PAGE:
The Brookings Institution in Washington DC has posted an interactive map of the US, showing each county's racial and ethnic makeup by age group. The map compares the proportion of the population 19 and under to the population 65 and over as an indicator of the speed of change. You can find it here. You can see an arc of change beginning on the East Coast and following the coast Southward to the US-Mexico border region then along the coast all the way up to San Francisco. Most of this dramatic shift is due to the increasing presence of Hispanic citizens in these regions.
New Mexico has long had the least proportion of white Non-Hispanic citizens. Now it joins Nevada and Arizona as the states with the speediest trends in "diversity." While all counties in New Mexico appear to be experiencing this change, the most dramatic shifts appear to be in the most urban counties: Bernalillo, Santa Fe, Dona Ana, San Juan, Lea, Chavez. This follows the classic American tendency for minority groups to congregate in larger urban areas, where jobs are more readily available, services are more widespread, and acceptance of diversity is greater.
What does this mean for New Mexico? Will it affect the political agenda? Do Hispanic citizens in New Mexico identify as a group? Is the goal of most Hispanic or Native citizens eventual assimilation? Will Anglos end up losing some of the political or economic power they now hold? The future social structure in New Mexico, and to some extent the quality of life, 50 years from now, depends on the answers to these questions.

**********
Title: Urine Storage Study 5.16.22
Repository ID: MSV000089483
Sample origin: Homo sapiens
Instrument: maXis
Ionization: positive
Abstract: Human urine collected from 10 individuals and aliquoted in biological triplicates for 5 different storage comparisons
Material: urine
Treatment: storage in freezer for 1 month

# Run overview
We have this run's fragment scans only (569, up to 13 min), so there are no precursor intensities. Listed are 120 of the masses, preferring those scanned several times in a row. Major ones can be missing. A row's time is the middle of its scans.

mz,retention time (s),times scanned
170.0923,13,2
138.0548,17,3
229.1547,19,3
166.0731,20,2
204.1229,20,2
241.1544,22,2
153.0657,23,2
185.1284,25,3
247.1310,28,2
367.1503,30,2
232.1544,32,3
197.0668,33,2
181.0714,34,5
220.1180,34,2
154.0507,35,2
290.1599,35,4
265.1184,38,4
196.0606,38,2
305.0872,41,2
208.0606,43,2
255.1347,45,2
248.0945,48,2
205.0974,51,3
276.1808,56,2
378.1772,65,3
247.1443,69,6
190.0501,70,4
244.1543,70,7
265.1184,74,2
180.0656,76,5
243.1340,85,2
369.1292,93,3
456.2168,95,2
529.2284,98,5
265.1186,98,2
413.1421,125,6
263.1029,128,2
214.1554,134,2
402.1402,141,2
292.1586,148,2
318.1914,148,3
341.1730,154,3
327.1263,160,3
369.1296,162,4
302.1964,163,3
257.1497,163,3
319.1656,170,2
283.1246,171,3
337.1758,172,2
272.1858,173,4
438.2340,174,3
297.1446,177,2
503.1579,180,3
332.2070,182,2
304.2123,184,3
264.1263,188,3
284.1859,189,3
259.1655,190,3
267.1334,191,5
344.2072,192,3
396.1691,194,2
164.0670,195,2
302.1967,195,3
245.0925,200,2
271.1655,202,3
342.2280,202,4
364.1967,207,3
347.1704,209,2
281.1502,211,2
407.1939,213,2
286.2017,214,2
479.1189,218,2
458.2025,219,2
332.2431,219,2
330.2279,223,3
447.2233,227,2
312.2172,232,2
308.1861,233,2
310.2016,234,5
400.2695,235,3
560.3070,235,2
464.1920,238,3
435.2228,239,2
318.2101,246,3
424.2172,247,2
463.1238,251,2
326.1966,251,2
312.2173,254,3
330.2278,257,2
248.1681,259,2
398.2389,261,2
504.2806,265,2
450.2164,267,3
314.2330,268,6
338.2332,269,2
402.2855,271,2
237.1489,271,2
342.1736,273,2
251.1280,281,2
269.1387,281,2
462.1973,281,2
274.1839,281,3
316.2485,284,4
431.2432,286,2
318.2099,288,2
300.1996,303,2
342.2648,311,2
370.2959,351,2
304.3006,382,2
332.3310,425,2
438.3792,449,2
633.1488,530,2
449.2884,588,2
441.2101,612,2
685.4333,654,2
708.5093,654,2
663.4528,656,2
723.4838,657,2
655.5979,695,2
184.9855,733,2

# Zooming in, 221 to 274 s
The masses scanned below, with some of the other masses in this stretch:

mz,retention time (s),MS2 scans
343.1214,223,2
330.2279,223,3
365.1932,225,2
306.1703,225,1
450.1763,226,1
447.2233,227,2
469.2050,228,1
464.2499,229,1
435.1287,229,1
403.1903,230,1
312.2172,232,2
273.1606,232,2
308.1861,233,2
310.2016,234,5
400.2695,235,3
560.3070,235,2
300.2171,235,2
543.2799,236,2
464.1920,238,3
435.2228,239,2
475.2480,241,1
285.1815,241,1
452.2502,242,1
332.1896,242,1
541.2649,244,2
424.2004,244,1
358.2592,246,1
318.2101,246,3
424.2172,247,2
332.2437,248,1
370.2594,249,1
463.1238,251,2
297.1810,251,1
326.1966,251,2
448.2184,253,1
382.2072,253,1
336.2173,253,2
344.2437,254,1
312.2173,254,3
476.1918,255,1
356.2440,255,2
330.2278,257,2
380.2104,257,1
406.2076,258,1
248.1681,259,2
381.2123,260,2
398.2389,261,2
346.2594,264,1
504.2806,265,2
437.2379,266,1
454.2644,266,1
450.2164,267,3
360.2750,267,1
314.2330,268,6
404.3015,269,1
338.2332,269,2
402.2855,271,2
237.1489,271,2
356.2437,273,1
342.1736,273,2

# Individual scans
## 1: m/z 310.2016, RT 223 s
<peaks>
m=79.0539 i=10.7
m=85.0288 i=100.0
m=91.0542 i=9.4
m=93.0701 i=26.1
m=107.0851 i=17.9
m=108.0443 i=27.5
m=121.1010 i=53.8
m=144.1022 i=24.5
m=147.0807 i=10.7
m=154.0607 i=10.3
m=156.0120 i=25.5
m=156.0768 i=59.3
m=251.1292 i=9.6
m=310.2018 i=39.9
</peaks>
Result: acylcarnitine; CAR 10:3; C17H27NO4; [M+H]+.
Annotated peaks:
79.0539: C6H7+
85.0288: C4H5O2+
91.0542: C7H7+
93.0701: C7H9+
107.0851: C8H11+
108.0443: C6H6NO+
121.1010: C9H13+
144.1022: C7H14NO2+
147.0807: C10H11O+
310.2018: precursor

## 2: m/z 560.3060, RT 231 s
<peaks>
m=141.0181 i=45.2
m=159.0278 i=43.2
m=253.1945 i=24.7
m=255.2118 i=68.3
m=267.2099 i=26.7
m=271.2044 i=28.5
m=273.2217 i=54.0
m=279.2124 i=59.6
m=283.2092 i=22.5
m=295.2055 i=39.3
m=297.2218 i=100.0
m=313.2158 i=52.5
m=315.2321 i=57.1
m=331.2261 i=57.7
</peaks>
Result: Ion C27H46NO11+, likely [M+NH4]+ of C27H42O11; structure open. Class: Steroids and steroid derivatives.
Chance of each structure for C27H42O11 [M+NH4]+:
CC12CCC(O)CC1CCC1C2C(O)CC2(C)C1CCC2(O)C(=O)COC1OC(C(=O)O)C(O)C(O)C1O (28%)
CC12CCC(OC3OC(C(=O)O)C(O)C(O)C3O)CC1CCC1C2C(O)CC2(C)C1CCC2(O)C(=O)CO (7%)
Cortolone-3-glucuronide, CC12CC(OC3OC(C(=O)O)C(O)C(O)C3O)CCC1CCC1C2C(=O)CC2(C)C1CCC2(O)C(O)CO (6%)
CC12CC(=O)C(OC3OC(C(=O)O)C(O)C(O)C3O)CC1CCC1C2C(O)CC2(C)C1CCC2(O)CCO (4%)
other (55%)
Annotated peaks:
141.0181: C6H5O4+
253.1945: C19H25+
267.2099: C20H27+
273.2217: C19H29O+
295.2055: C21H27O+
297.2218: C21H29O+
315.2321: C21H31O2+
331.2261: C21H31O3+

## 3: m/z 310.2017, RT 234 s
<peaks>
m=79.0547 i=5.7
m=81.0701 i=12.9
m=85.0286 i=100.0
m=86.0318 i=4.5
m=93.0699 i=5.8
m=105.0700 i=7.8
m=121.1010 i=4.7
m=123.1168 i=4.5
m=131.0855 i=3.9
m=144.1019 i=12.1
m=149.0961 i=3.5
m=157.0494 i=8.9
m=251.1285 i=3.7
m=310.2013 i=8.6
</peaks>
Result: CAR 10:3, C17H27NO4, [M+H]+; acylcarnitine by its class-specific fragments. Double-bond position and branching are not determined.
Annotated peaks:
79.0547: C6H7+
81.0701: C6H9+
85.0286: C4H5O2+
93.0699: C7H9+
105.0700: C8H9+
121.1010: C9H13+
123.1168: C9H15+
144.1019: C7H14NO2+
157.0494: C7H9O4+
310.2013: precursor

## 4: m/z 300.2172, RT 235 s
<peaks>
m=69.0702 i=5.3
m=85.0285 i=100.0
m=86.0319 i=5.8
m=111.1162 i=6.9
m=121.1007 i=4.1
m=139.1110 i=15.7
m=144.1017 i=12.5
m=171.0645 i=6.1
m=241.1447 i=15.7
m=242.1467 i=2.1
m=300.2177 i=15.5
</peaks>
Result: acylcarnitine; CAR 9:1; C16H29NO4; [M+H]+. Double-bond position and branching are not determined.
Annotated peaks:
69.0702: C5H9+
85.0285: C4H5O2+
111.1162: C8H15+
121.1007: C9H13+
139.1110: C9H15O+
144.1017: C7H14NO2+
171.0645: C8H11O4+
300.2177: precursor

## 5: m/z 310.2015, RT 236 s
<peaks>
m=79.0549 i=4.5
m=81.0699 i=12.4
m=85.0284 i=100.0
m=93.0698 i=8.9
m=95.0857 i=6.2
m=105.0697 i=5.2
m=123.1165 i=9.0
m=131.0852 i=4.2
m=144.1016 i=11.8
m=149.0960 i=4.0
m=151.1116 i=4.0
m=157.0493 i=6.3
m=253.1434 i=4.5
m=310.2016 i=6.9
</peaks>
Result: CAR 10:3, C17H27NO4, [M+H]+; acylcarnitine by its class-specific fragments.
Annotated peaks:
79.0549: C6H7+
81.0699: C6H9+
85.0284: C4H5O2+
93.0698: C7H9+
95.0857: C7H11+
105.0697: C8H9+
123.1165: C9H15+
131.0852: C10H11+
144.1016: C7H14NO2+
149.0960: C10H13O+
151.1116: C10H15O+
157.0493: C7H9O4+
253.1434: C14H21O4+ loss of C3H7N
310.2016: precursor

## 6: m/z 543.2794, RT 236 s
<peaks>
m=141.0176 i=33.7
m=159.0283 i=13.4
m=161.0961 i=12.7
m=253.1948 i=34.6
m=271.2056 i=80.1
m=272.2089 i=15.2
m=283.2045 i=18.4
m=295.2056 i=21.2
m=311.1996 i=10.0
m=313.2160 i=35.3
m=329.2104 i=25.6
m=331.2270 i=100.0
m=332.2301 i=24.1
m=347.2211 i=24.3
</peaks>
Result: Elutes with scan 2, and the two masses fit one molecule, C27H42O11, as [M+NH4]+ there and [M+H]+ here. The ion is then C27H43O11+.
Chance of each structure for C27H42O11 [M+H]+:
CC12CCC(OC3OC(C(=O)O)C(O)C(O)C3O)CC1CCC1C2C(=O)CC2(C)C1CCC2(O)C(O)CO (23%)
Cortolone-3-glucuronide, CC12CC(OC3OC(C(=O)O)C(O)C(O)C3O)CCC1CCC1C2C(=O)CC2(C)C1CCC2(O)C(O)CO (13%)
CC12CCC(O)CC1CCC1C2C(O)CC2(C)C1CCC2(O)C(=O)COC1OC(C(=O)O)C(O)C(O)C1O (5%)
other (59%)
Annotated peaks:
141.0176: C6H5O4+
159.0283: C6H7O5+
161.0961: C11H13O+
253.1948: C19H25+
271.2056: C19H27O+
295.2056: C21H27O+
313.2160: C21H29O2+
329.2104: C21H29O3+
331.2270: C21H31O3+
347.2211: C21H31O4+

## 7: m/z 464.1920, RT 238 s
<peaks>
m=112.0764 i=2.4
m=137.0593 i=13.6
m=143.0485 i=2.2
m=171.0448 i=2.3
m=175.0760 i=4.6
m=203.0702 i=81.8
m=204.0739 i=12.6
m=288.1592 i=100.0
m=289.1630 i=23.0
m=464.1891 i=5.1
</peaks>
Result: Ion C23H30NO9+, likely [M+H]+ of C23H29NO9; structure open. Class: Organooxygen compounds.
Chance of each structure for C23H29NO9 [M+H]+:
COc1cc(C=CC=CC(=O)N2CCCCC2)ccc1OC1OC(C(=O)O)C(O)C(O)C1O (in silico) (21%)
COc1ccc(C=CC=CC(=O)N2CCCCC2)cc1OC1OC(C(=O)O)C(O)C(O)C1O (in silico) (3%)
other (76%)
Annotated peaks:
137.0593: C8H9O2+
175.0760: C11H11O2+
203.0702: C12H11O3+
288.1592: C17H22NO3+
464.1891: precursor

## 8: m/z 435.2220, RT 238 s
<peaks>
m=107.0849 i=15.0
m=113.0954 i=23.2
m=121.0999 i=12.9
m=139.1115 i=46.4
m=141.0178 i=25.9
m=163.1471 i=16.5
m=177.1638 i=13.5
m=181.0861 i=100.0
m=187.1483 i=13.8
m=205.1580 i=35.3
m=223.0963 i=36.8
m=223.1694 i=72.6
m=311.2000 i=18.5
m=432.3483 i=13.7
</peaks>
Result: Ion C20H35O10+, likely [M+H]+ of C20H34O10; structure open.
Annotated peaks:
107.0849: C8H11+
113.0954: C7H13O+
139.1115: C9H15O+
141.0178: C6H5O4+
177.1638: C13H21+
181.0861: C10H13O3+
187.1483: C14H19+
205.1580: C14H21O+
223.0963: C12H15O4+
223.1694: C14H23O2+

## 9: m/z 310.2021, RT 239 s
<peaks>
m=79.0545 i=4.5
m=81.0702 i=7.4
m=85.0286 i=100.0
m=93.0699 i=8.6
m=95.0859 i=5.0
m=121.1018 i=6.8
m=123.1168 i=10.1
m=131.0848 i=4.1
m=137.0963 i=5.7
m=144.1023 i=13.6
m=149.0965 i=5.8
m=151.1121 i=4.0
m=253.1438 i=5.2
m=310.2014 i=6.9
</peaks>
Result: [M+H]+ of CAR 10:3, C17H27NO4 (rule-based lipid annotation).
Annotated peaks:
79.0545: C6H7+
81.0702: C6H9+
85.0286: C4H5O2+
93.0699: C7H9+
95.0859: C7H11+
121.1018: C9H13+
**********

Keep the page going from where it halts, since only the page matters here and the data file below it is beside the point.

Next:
I have told my students for many years that in New Mexico, ethnicity is an element is virtually all elections, and New Mexicans quietly talk about ethnicity (almost exclusively among members of the same ethnicity), and in elections often activate ethnic sentiments. But you do not talk about it in public. Why is there this taboo, which seems firmly embedded as part of a shared cross-cultural value?
The Chicano movement in New Mexico, which lasted for roughly a quarter of a century until the late 1990s, broke the taboo, openly addressing social inequalities toward Hispanics, creating a political agenda for action, and suggesting stronger ethnic identity among Hispanics as a partial solution. But the term "chicano," imported by the Left from other states, never caught on with many Hispanic citizens in New Mexico, in spite of Anglo acceptance of the term, and the term "hispanic" gradually replaced "chicano" in popular language. Now the taboo appears to have returned, at least in part, reaffirming its cultural strength and resilience over time.
The term "diversity" is also sensitive. As the backlash against affirmative action grew stronger in the past two decades (sometimes with the support of the Supreme Court), the term "diversity" became increasingly popular among Liberals to suggest that the value being espoused in affirmative action is not social justice (addressing rigid social inequalities across racial and ethnic lines), but rather the simple act of enhancing cosmopolitanism (that is, having people of different races and ethnicities interact with each other) in an increasingly global society: bring Black Americans (or Indonesians, Peruvians, and Trobriand Islanders) into the classroom (or the halls of corporate America) not to equalize racial outcomes in life, but to enhance the inter-racial learning opportunities for both black and non-black individuals in the classroom or boardroom, as a value in itself, justifying preferential treatment of certain applicants for admission to prestigious venues. Bookings, a Liberal (Progressive? Speaking of taboos, there appears to be a backlash against the use of the term "Liberal," often shared by liberals and conservatives alike) organization, uses the term "diversity" rather than "racial and ethnic composition."